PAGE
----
Knowledge Center

March 31, 2015 Communications, Marketing, Useful Tidbits

Marketing Department Structures

Association marketing departments are set up in different ways. Some handle all creative in-house, some use an outside design firm or freelancer, while others have adopted a combination approach. Are you making the most out of your resources? How are others sifting through and organizing the vast amounts of work flowing into the marketing departments as of late?

I interviewed 9 people who run association marketing departments ranging in size from 1 to 11 employees. Those interviews raised some common themes regarding pros and cons.

In-house

Pros:

  • There is no time spent getting up to speed with the organization—the internal team promotes the organization’s goals everyday.
  • The marketing team is aware of all projects going on in the organization, therefore they can see the big picture and cross-promote.
  • Internal teams can often accommodate quick turnarounds.
  • Teams can work on a variety of different things.

Cons:

  • Often times there is no time tracking, therefore no way to develop a cost/benefit analysis. This can also allow for too much time to be spent on a project that doesn’t offer as much of a bang for the buck.
  • Many internal departments are seen by their clients as more of production houses because they are more service-oriented, while external firms are seen by clients more as experts.
  • Many times work is centralized but planning is not; this can lead to difficulty with project overlap due to projects coming in from all areas of the organization without regard for the big picture.

Outside Design Firm/Freelancer

Pros:

  • An outside perspective is often healthy for a marketing campaign.
  • External firms often have more resources and more designers.
  • Those who work on retainer with an outside firm find that they can focus on the organization’s goals and big picture, and the firm can focus on staying on the right track, brand and communication-wise.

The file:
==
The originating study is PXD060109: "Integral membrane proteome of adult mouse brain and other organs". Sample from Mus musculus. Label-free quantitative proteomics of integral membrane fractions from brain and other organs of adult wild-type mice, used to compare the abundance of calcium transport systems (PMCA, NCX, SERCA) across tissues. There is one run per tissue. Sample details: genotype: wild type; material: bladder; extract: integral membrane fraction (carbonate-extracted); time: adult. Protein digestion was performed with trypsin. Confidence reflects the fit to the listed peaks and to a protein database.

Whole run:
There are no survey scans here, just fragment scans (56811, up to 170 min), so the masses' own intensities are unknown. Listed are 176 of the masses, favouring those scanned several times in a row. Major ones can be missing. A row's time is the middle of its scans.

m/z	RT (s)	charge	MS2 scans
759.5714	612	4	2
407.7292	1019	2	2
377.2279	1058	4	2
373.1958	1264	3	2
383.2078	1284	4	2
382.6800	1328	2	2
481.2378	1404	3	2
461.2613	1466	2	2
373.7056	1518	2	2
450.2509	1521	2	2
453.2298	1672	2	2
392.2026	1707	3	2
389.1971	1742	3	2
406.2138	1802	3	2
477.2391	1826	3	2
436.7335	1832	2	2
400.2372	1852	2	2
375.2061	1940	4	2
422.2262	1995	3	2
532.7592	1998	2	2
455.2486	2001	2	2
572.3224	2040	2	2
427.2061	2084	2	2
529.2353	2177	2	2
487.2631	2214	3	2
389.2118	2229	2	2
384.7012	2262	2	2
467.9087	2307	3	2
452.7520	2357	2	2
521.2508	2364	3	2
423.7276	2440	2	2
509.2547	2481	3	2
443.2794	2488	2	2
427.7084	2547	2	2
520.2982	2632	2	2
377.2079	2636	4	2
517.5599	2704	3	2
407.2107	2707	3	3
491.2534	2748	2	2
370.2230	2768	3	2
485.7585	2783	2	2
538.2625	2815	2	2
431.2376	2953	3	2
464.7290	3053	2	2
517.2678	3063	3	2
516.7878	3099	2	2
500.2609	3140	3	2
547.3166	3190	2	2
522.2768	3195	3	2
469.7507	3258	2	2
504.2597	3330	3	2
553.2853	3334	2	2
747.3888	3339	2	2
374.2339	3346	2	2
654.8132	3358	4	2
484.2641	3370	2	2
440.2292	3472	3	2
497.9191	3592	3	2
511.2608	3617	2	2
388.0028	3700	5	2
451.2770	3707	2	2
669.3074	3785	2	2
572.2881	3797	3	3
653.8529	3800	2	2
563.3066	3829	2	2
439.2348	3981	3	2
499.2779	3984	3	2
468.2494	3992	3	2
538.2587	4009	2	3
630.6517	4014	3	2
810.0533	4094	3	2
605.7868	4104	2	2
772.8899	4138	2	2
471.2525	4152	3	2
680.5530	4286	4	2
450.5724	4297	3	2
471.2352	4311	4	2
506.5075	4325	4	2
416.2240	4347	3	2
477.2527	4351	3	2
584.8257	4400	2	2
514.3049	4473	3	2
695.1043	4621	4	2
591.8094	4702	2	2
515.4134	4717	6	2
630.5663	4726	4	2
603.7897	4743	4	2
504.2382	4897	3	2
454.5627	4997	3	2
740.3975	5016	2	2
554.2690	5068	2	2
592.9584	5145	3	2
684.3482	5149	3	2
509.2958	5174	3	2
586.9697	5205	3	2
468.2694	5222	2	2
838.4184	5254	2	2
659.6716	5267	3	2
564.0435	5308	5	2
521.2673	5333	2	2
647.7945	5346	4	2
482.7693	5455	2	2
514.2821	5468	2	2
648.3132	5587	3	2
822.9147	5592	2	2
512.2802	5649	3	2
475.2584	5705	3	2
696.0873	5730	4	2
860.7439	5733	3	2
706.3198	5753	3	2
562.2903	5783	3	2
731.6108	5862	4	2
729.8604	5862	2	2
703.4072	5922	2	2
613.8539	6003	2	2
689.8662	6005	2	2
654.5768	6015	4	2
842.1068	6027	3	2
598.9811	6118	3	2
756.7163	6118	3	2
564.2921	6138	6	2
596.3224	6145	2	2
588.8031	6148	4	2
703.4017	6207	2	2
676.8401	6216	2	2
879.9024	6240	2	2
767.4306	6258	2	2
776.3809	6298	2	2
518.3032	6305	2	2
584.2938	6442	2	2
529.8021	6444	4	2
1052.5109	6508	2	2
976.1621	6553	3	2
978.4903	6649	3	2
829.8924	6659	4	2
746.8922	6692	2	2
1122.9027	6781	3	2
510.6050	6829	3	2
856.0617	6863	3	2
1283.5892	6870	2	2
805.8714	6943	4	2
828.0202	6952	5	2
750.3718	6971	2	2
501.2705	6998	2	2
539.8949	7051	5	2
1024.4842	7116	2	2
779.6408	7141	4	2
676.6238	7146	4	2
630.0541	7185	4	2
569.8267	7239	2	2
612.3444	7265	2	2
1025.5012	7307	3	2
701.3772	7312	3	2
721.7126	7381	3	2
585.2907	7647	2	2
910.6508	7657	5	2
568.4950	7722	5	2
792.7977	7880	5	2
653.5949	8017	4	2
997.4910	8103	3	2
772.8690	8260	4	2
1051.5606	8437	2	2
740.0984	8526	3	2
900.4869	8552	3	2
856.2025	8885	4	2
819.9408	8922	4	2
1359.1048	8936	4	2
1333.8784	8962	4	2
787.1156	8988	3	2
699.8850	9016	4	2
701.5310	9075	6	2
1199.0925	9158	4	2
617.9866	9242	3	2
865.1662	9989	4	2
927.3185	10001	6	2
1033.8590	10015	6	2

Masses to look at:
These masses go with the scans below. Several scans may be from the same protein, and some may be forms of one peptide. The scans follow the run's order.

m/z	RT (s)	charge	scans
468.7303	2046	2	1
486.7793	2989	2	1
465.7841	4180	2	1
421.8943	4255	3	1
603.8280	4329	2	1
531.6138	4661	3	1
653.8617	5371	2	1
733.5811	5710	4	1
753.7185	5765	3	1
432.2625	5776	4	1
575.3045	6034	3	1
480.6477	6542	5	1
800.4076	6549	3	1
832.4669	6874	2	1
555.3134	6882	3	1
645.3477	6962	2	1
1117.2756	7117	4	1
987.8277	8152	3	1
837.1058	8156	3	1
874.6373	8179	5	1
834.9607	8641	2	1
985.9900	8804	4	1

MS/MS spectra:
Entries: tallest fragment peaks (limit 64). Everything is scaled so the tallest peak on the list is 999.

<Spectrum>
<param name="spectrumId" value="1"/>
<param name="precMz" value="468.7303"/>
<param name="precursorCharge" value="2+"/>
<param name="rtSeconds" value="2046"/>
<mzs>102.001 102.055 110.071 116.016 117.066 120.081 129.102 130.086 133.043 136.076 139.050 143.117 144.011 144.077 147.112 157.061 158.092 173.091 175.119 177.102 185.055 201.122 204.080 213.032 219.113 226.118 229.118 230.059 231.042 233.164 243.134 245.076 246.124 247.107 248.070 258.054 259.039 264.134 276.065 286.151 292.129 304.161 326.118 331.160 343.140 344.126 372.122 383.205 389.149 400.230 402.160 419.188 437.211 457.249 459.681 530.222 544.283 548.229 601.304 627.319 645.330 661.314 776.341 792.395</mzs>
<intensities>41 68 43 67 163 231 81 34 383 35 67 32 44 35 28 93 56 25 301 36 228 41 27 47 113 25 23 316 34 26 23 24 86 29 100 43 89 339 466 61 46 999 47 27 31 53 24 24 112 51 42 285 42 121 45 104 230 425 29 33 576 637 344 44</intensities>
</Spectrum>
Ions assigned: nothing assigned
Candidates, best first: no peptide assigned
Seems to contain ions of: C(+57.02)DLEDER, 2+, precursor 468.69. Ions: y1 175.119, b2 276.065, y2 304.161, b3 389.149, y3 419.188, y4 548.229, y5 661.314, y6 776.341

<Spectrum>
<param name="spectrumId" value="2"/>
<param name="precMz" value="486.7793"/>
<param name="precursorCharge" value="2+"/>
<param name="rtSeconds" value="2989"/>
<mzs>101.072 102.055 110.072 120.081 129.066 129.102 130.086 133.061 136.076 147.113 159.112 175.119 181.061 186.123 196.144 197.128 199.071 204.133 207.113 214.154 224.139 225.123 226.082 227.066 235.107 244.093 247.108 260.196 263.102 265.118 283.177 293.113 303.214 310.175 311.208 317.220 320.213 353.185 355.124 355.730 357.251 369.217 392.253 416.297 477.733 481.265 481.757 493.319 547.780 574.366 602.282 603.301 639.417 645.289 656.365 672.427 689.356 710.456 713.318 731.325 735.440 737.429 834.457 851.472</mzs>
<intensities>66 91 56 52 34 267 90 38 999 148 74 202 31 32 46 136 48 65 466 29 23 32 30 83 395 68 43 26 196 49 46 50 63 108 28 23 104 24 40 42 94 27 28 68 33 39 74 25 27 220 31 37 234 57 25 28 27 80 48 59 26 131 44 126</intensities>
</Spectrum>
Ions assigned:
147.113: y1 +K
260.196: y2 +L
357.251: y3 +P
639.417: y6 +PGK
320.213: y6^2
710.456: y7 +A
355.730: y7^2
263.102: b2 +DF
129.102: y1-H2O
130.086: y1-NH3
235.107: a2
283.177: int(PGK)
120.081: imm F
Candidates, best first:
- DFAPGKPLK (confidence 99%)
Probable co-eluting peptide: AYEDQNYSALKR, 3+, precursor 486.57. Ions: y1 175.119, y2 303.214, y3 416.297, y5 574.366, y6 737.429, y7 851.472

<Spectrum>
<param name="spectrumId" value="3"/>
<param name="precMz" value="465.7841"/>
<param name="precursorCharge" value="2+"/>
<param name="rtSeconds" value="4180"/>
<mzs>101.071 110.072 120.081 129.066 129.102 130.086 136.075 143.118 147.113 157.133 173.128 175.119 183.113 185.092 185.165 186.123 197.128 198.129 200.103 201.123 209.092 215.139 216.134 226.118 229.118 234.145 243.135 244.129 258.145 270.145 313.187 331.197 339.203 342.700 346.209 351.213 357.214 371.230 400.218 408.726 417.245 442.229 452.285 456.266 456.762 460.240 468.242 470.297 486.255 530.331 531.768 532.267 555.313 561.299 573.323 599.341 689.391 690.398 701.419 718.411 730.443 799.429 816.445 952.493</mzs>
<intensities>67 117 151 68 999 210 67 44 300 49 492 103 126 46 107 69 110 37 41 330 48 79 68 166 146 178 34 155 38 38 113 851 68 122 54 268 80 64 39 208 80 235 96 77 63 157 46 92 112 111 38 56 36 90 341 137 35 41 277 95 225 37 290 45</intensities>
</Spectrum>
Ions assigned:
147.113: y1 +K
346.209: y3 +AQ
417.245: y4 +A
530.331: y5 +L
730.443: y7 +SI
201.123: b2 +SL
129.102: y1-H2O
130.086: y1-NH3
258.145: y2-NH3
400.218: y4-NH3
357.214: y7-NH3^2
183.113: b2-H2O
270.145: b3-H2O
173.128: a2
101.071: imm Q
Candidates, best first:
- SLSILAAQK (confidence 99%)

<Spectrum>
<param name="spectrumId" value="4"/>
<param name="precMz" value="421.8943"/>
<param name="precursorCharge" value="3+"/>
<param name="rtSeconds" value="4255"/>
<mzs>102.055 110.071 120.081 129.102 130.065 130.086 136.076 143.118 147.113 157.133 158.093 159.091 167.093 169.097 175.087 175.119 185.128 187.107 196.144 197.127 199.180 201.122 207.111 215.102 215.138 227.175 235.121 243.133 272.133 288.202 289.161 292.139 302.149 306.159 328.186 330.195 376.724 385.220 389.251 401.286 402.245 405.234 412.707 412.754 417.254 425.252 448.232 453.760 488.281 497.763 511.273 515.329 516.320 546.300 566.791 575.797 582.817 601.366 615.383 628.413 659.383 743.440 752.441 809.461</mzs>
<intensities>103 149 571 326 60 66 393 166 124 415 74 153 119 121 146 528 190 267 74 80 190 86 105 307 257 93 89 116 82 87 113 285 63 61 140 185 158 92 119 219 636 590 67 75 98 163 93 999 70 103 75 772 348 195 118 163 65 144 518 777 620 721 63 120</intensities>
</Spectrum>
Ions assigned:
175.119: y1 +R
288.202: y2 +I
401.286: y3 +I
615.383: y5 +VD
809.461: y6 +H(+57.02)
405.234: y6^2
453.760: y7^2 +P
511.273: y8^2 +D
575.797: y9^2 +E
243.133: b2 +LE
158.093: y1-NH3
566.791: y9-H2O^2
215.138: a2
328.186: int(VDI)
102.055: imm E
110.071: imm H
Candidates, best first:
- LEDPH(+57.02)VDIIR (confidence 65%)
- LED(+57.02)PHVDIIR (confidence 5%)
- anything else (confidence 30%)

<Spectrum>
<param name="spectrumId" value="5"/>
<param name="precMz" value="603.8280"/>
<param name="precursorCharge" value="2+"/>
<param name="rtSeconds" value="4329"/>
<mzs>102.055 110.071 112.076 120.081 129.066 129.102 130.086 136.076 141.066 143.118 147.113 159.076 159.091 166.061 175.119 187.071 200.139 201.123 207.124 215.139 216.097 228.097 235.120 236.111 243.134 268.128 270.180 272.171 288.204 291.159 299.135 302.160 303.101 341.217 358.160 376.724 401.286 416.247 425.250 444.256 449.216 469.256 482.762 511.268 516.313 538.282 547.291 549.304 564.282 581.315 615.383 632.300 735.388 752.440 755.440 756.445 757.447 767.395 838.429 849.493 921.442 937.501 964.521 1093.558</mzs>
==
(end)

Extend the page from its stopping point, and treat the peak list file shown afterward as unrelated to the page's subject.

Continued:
• A good firm can help you to create smaller things internally by creating templates and graphic identity guidelines.

Cons:

  • Timing may not be as quick so you must be a great planner. One person mentioned they meet with their freelancer once at the beginning of each year to review the marketing plan for the year and schedule out the projects.
  • When working with a freelancer, you may have to adjust timelines and expectations because many times they have a full-time job as well.
  • Cost of an outside firm may be at the top end of your budget.

Combination Approach

There were a few organizations that use a combination approach. For example:

  • A small association with one person in the marketing department to create all materials, but uses an outside firm for web and tech work.
  • A larger organization who has an in-house team for smaller and fast turnaround projects, and has an agency on retainer for larger campaigns and more sophisticated projects.
  • An organization that has a couple of employees for info graphics and formatting reports, but uses marketing automation to communicate with its prospects and members.

As you can see, there is no one size fits all solution on how best to staff your marketing department. The cost of salaries, benefits, hardware and software must be considered for employees and compared against the cost of an outside firm or freelancer. The amount and type of work can help to dictate which direction you should go.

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